Slovenia was hit hard by the global economic crisis, which seriously hit in 2008. The country’s GDP fell by 7.8% in 2009. The second highest decline after the Baltic countries. However, the rise in unemployment was moderate. It rose from 5.3% in March 2009 to 6.2% in March 2010, and youth unemployment remained stable at 12.2%. The figures were just over half the level in the rest of the EU.
In 2011, the government coalition was characterized by fierce internal tensions. In April, DeSUS left the coalition. Two months later, the government tried to get a number of reforms passed in parliament. The opposition was opposed and instead they were sent for a referendum. In June, the population voted on 3 proposals: increased persecution of undeclared work; opening intelligence service archives; increasing the retirement age to 65 and reducing the pensions. All 3 proposals were massively rejected by over 70% of voters. In July, Zares resigned from the government and in September Prime Minister Pahor asked for a vote of confidence in parliament which he lost by 36 votes to 51. According to the Constitution, Parliament now had 30 days to find a new new prime minister, but most parties were more interested in a parliamentary election.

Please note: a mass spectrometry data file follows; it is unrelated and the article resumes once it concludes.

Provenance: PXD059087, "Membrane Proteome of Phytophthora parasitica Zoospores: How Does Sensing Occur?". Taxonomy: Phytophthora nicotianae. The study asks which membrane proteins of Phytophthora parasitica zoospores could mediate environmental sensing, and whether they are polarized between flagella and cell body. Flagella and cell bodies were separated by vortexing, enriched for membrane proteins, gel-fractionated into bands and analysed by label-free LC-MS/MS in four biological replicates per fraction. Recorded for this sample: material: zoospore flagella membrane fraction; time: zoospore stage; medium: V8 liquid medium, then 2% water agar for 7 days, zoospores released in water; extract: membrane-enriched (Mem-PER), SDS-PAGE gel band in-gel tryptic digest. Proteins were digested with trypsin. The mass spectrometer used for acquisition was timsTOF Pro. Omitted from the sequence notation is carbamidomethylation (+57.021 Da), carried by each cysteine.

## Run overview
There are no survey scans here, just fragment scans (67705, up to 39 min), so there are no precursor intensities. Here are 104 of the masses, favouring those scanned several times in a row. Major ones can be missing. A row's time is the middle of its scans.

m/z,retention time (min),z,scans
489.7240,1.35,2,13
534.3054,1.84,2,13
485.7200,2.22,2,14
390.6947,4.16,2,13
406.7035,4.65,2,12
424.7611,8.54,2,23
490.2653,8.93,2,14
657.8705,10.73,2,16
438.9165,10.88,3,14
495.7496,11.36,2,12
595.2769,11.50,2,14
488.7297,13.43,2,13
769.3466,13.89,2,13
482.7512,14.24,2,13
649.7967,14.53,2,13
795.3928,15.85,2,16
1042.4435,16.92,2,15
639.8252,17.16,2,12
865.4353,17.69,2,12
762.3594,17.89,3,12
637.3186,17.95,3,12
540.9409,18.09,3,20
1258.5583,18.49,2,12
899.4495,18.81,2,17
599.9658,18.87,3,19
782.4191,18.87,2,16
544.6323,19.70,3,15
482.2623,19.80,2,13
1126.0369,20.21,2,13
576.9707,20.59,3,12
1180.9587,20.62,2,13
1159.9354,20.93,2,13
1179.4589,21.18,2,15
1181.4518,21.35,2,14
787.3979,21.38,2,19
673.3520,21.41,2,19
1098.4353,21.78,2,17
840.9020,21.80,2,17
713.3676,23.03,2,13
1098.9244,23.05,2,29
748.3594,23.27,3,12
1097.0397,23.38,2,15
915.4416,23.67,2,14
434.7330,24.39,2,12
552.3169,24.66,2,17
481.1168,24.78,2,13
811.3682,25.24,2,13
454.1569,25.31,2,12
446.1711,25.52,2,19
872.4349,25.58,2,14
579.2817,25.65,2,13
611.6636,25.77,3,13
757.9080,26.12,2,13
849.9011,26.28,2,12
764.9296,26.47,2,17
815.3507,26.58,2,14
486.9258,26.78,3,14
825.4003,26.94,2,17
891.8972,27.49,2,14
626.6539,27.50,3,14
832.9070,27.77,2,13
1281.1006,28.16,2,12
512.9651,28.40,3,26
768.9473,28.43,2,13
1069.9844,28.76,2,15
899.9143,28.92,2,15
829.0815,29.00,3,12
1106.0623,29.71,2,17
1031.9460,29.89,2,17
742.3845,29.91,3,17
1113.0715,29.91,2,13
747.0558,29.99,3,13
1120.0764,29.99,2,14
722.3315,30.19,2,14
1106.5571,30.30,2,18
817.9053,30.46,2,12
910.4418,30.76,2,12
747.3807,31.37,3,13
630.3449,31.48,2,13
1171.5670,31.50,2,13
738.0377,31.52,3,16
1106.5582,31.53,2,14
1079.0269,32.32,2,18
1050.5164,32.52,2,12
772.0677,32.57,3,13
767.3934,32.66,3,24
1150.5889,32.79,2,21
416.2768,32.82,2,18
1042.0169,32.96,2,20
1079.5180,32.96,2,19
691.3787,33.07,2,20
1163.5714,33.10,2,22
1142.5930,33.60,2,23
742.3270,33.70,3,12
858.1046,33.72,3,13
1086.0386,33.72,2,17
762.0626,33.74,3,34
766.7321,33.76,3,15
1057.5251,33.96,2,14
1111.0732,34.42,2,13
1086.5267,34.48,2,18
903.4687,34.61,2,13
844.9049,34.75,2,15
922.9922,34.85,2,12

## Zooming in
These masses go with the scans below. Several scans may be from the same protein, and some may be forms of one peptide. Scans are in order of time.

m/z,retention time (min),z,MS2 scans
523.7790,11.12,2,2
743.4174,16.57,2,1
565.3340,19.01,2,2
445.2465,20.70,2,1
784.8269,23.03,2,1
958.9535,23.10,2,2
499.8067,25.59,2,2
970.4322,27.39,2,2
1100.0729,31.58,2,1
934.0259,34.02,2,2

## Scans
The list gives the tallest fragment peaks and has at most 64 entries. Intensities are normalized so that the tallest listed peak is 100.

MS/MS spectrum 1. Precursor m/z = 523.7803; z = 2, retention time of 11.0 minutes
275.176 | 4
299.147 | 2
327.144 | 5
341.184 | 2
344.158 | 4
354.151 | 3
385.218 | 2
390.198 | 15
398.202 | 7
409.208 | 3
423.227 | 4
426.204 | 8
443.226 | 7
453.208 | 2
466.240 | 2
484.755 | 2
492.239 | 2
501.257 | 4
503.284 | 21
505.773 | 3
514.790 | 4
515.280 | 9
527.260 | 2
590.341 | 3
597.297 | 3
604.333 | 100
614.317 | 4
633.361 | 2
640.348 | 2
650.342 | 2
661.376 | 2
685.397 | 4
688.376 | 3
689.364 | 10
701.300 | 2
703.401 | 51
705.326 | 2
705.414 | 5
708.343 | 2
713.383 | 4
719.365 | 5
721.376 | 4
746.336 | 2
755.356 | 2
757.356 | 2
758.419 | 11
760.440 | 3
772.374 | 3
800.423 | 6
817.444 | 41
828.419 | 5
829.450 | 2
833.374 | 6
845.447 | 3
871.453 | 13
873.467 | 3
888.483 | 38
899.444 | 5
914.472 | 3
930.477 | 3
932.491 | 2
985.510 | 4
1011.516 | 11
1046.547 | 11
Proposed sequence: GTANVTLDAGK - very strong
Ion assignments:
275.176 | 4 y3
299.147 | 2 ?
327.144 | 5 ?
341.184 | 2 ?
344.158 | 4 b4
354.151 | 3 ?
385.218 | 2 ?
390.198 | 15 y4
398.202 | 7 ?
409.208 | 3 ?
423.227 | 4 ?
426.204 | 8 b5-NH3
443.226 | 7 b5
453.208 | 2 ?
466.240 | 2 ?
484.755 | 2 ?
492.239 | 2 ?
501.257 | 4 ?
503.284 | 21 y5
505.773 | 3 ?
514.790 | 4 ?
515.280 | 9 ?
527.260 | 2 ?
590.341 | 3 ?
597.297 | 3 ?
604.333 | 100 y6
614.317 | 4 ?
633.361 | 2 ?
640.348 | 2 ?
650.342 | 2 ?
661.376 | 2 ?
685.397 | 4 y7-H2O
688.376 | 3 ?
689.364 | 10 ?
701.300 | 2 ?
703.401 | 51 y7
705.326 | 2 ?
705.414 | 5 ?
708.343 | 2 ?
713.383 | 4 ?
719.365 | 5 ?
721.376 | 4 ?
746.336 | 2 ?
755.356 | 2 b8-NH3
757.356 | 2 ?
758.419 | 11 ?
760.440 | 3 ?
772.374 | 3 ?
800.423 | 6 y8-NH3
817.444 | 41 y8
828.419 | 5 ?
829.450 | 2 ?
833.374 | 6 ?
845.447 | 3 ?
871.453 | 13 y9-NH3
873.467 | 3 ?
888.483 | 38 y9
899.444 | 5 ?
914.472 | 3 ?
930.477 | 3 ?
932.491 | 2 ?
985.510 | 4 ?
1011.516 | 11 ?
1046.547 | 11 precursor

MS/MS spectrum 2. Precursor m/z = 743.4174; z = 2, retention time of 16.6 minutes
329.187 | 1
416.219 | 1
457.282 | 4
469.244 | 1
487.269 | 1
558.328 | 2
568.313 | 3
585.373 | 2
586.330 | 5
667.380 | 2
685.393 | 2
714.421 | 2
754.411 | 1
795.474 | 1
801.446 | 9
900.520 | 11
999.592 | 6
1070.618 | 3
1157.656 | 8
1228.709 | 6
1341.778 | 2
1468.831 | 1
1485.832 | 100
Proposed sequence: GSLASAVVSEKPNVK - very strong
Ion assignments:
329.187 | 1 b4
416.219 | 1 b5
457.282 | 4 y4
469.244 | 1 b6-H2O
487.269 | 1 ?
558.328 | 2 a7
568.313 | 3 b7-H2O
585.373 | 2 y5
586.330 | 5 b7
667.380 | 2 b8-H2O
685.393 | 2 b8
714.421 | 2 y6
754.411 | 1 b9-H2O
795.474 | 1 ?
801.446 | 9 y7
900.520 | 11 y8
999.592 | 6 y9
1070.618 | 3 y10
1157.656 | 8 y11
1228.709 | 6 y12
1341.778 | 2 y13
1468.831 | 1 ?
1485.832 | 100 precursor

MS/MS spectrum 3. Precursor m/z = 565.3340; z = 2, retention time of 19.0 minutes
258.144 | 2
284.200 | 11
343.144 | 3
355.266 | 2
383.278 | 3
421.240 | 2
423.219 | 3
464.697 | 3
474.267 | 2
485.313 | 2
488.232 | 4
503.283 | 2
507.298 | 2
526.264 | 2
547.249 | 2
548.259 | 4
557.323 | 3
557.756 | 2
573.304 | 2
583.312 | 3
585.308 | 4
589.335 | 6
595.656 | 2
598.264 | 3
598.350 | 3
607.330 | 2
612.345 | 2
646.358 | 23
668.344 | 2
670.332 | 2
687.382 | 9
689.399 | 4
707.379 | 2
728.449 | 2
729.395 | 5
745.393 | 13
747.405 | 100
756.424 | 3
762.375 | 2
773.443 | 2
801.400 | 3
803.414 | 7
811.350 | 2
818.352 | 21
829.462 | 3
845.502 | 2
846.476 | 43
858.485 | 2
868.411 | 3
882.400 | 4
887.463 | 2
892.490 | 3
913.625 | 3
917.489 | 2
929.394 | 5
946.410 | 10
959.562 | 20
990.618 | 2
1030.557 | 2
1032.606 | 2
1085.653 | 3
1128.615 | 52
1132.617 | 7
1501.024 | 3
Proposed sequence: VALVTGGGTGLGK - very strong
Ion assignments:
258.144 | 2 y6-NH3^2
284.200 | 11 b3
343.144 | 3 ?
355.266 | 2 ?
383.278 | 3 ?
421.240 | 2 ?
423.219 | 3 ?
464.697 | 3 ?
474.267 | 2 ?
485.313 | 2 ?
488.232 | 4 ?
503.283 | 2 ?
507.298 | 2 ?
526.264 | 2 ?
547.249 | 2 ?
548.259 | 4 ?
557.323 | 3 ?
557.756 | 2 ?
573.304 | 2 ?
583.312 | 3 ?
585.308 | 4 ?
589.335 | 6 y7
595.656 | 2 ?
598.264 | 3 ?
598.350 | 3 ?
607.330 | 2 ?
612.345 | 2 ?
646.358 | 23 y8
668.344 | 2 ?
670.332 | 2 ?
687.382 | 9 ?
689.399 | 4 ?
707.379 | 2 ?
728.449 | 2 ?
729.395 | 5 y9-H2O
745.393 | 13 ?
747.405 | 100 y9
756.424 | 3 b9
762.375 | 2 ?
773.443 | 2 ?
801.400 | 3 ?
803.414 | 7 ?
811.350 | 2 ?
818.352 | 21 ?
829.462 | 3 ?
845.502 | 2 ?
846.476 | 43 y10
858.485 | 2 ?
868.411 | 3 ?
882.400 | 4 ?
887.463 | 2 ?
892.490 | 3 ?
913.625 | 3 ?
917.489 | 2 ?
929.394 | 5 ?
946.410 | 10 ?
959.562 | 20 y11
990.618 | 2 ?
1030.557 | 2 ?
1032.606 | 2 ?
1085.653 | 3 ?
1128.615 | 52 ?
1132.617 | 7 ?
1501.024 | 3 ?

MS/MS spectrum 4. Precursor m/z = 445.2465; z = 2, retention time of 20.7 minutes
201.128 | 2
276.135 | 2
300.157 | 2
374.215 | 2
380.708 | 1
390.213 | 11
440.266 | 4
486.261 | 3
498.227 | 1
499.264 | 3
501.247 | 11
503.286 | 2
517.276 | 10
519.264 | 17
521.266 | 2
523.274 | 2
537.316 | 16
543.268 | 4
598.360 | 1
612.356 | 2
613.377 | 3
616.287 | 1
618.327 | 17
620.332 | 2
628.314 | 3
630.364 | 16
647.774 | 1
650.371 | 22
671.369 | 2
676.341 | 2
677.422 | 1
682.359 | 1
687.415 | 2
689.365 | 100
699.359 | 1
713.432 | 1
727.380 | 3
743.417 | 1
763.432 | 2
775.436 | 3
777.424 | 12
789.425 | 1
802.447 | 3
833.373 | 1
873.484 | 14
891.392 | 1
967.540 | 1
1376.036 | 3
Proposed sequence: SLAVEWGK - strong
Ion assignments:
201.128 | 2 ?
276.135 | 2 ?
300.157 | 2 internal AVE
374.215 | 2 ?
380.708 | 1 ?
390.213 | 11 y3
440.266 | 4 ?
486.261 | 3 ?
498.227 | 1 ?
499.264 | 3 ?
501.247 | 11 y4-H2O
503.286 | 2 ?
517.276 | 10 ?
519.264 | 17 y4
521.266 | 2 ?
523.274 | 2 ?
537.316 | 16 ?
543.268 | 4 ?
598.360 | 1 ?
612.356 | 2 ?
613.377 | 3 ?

History. – During the eighties the political debate in Slovenia recorded the emergence of growing criticisms of the country’s situation, especially in relation to the Yugoslav economic structure: at different levels the idea spread that federal relations hinder the development of the economy of the Slovenia – one of the richest republics of Yugoslavia – while their loosening in a confederal type structure was indicated as an instrument for economic revival, for which the strong link already existing with Austria and Germany was seen as a guarantee. Even at the cultural level, orientations emerged aimed at underlining the historical position of the Slovenia in a European context, which was opposed to the Balkan one. L’ Zveza Komunistov Slovenije), led by M. Kučan (1986-89) and was accompanied by the growing spread of requests for political liberalization. The first step towards the creation of new parties took place within the prescriptions of the federal constitution of 1974, when the Slovenian Peasant League (SKZ, Slovenska Kmečka Zveza) was registered as an association within the Socialist Alliance (May 1988). Numerous other formations followed the same procedure and finally, in December 1989, the Republican Parliament passed multi-party legislation. This internal process was accompanied by a progressive deterioration of relations at the federal level, which in turn strengthened the autonomist sentiments that soon resulted in independence.